M&T (Manufacturers & Traders) bank, the Buffalo, NY, lender used by investor Warren Buffett to roll up a string of underperforming banks, says it's buying troubled Wilmington Trust Corp., the biggest commercial bank ($10 billion/assets) remaining in the Philadelphia Federal Reserve district, for stock worth just $3.84 a share, half Wilmington's recent trading price and a 25-year low. Announcement here.
The sale follows six quarters of losses, including a fat third-quarter writedown of counstruction loans, announced today. "M&T's offer for Wilmington Trust is the company's best option," wrote Janney Capital Markets analyst Stephen M. Moss, a persistent critic of the bank's past financial management, in a report to clients today. "We doubt another buyer will emerge, given the depth of the company's problems."
The sale means job cuts are pending at Wilmington Trust's Rodney Square headquarters. "Expect all the overhead to disappear. M&T is a very cost-efficient bank," said Robert Costello, head of Costello Asset Management of Huntingdon Valley. "Look at how much they lost with all that development on farmland down (Delaware Route) 1," he added. "The shareholders took a bath because of the management of this bank."
It's "sad to lose an institution that we have known and trusted for over a century in the City of Wilmington," city Mayor James Baker said in a statement. Baker plans to meet with M&T officials and remind them the city and state do a lot of business with the bank, in hopes of cushioning the blow and maybe attracting new M&T operations. Wilmington Trust employs around 2,700, mostly in Delaware.
Wilmington has been battered by longterm job cuts at DuPont Co., the shutdown of nearby General Motors, Chrysler and Valero plants over the past two years, and the loss of more than 3,000 Delaware bank jobs at the former MBNA Corp., the credit card bank that's been shrinking under current owner Bank of America Corp.
CEO Don Foley, an ex-ITT executive who became boss after predecessor Ted Cecala left when loan losses mounted last Spring, will join M&T's board. Deal to close next year, pending shareholder and regulatory approvals.
M&T's deal would give it control over Wilmington Trust's 48 branches, mostly in Delaware, which will be renamed with the M&T brand. There's little if any overlap with M&T's 742 offices, mostly in New York State, eastern and central Pennsylvania (including the former Frankford Trust in the Philadelphia area), and the Washington-Baltimore area. Wilmington Trust's nationwide and European tax-shelter and investment businesses will keep the Wilmington brand.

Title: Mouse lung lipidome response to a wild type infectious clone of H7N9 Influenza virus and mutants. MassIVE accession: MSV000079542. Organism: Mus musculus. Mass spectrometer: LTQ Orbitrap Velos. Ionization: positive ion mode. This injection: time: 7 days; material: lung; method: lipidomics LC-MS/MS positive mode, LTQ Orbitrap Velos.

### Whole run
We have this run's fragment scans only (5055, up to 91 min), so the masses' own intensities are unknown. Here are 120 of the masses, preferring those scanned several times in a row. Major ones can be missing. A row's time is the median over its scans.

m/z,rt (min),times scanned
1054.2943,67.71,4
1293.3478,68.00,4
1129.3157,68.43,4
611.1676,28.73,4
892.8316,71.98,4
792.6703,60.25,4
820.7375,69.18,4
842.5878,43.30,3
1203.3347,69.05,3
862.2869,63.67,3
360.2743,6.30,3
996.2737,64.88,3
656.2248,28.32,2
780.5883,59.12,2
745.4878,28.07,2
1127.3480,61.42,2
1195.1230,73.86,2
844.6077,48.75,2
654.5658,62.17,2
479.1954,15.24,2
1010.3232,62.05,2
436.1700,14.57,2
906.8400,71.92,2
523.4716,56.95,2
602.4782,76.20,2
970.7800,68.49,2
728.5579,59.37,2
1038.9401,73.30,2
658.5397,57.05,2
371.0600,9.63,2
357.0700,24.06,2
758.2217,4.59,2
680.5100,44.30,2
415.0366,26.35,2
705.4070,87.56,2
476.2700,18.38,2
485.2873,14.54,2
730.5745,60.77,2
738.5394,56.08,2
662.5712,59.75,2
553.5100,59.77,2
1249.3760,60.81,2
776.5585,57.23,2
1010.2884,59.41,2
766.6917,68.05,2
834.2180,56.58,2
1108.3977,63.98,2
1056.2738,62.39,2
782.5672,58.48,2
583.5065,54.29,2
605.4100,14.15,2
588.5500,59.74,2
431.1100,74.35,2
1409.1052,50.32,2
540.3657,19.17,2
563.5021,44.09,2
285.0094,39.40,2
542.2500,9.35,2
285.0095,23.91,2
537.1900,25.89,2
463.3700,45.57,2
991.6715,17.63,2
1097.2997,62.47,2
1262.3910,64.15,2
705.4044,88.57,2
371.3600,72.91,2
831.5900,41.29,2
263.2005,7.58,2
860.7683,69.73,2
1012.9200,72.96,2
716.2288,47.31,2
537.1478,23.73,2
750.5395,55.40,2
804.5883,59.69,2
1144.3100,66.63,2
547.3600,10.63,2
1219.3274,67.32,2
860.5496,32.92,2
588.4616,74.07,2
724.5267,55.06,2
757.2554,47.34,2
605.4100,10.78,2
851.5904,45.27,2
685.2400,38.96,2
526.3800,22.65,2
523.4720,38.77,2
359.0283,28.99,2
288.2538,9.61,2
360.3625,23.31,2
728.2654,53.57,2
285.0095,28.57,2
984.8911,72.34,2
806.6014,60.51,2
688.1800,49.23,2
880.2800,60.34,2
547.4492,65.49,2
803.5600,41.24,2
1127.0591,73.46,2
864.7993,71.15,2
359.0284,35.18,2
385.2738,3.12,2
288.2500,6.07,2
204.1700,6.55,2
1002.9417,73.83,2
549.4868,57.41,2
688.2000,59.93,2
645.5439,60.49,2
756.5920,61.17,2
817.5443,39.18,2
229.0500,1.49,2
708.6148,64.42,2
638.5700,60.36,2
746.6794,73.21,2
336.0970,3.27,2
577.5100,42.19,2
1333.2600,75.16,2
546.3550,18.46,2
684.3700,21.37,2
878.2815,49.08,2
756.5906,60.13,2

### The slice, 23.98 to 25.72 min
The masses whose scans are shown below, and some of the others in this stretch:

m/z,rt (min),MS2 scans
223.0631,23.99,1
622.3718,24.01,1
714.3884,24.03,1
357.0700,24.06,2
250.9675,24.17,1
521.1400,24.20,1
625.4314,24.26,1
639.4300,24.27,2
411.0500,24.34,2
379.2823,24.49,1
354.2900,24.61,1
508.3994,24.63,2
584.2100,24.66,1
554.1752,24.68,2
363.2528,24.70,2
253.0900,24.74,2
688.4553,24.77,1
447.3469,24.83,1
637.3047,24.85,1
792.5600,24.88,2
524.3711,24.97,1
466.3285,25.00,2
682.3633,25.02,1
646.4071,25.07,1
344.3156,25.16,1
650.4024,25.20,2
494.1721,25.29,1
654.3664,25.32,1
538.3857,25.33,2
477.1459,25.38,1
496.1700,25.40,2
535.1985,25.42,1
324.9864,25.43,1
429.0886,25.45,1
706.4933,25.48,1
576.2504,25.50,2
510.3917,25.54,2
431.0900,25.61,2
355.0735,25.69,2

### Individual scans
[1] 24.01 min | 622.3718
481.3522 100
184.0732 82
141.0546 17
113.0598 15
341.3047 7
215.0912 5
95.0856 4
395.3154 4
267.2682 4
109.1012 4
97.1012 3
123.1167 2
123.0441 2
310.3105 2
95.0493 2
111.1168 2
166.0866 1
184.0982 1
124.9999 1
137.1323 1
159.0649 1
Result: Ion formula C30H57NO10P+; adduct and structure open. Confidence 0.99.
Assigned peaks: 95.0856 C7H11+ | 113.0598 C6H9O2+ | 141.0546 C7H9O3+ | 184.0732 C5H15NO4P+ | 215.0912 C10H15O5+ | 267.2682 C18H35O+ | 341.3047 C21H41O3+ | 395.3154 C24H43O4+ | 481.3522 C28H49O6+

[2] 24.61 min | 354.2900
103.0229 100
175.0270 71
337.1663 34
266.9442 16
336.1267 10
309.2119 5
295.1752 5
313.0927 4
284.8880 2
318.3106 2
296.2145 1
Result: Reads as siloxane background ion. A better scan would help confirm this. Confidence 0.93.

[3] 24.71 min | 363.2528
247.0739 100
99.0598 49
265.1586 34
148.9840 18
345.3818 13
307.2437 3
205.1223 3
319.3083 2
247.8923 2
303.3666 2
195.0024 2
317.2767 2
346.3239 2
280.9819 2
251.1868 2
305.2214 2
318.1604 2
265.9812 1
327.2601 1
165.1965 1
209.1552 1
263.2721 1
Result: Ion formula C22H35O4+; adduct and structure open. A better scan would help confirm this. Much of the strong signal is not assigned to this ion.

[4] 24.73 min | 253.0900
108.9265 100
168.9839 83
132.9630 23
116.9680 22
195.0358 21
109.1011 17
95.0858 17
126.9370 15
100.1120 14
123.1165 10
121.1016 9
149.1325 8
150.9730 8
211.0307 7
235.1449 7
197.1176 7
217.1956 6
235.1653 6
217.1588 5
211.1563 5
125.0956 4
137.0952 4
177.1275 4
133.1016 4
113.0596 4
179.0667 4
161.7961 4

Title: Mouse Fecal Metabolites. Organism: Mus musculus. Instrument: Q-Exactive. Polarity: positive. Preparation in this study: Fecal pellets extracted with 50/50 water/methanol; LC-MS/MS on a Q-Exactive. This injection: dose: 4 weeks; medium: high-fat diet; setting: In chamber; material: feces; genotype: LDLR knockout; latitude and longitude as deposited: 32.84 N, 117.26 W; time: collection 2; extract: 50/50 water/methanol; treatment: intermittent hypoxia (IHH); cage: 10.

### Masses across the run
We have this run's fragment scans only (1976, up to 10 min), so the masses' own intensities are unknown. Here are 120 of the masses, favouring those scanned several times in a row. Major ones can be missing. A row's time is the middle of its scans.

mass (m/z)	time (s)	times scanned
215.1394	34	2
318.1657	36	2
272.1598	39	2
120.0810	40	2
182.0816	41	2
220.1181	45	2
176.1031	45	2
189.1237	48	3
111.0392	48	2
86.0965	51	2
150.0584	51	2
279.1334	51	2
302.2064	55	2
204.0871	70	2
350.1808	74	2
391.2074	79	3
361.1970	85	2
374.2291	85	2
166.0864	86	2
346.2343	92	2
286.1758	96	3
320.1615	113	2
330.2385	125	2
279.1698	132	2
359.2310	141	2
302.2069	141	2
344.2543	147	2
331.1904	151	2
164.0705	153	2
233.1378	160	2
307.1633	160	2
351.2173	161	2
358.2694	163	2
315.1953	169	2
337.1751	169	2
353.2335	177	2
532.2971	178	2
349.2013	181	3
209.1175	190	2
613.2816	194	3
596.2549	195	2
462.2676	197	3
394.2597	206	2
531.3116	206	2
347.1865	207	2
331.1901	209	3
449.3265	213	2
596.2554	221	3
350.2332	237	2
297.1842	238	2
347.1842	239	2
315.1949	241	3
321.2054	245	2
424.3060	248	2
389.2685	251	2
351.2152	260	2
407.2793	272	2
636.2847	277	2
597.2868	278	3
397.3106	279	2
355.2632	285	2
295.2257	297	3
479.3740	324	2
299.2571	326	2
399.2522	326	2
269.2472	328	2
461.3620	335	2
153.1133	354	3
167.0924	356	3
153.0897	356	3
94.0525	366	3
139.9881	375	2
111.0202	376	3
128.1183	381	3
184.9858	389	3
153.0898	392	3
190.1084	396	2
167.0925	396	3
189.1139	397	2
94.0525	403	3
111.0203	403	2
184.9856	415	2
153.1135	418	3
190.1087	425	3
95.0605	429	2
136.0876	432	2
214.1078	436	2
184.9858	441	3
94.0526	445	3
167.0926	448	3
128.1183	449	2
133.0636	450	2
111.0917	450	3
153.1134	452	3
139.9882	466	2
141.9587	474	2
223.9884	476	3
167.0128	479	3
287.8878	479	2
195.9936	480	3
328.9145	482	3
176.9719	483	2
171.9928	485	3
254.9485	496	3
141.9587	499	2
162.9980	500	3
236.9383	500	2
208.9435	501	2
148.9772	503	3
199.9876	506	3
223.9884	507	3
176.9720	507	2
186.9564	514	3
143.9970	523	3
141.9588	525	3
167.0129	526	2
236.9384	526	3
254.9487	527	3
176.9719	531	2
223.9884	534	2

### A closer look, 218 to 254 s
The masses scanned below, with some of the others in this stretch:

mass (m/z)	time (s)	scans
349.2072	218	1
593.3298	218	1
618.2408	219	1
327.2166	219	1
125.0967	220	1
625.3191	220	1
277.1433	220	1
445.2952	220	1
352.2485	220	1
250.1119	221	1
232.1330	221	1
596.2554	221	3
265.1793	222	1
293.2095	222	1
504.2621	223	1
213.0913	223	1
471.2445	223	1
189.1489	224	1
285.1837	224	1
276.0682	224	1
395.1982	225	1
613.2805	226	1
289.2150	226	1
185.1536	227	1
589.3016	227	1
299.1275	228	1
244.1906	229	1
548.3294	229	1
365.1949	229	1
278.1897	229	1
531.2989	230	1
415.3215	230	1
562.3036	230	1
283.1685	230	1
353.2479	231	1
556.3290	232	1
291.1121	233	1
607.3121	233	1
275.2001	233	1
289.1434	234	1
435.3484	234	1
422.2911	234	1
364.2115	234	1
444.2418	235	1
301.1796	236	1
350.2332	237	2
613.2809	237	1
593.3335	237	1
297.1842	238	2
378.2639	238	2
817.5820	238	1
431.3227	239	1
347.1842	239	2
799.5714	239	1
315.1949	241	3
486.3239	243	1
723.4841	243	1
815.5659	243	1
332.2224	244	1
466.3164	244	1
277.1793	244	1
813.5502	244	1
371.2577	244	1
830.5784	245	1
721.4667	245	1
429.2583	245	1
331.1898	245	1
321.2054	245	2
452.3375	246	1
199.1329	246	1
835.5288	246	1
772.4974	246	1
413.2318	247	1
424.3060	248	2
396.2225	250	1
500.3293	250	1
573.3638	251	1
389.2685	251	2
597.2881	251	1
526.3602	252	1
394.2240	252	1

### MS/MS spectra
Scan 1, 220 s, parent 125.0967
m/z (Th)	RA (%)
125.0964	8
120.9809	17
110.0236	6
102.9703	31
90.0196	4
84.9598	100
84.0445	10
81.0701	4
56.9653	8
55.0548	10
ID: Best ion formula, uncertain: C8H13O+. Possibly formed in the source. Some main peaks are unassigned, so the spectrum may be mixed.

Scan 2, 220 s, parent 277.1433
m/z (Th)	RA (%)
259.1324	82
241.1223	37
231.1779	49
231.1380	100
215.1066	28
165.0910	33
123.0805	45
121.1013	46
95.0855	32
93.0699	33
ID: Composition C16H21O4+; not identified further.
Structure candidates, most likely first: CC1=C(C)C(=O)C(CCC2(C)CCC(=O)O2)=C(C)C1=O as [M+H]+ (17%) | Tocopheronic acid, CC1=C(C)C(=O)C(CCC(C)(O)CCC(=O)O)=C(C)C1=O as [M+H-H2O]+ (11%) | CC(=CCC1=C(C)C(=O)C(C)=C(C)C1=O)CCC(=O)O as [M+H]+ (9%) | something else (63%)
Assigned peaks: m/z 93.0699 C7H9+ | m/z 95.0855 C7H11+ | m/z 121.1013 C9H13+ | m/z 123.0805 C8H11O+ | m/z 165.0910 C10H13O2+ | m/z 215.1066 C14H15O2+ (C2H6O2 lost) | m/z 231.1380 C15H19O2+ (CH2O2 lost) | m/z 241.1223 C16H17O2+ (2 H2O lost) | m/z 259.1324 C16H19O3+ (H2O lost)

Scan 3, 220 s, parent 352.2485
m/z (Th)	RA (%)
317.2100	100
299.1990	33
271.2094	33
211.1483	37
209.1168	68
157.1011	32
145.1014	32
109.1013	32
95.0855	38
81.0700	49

The deal follows Wilmington's admission of massive third-quarter losses; M&T expects to write off $1 billion, or one-eighth, of Wilmington's loans, particularly bad construction loans secured by property whose value has plunged. Wilmington owes the federal TARP bailout program $330 million, which M&T will eventually pay. Wilmington's sale price, around $350 million, is less than the current value of (much smaller) WSFS Corp., which will replace Wilmington Trust as Delaware's biggest independent bank.
"I'm really surprised that the drop in loan quality occurred so quickly," says David R. Hargrove, partner in Tucker Hargrove Management Inc., who sold his previous firm to Wilmington Trust in 1990. "It's a good deal for M&T. They have the capital to work through the real estate losses, and can probably get better returns" from Wilmington Trust's tax shelters and asset management units.
Writes Janney Capital Markets analyst Rick Weiss, "We like the deal" at a low price (which will keep M&T from having to chop Wilmington staff and assets too deep.)
"Wilmington Trust has not realized its true earnings potential for at least the past decade and would have performed better under a more energetic management team," which it may finally get under Wilmers, Weiss adds.
M&T chief executive Robert Wilmers may be energetic, but he's also 76, and M&T has been rumored in merger talks with bigger banks, so Wilmington could end up getting sold with its new owner. That could help its shareholders, led by Baltimore-based T. Rowe Price investment funds, recoup some of their steep losses.
"Our concerns regarding the asset quality and extensive problems at Wilmington Trust are alleviated by M&T’s impressive track record regarding acquisitions, including some difficult ones such as Provident Bancshares and Allfirst Financial," Weiss added. Still, "we do not expect the workout problems to be quick or easy, particularly given the weak real estate market."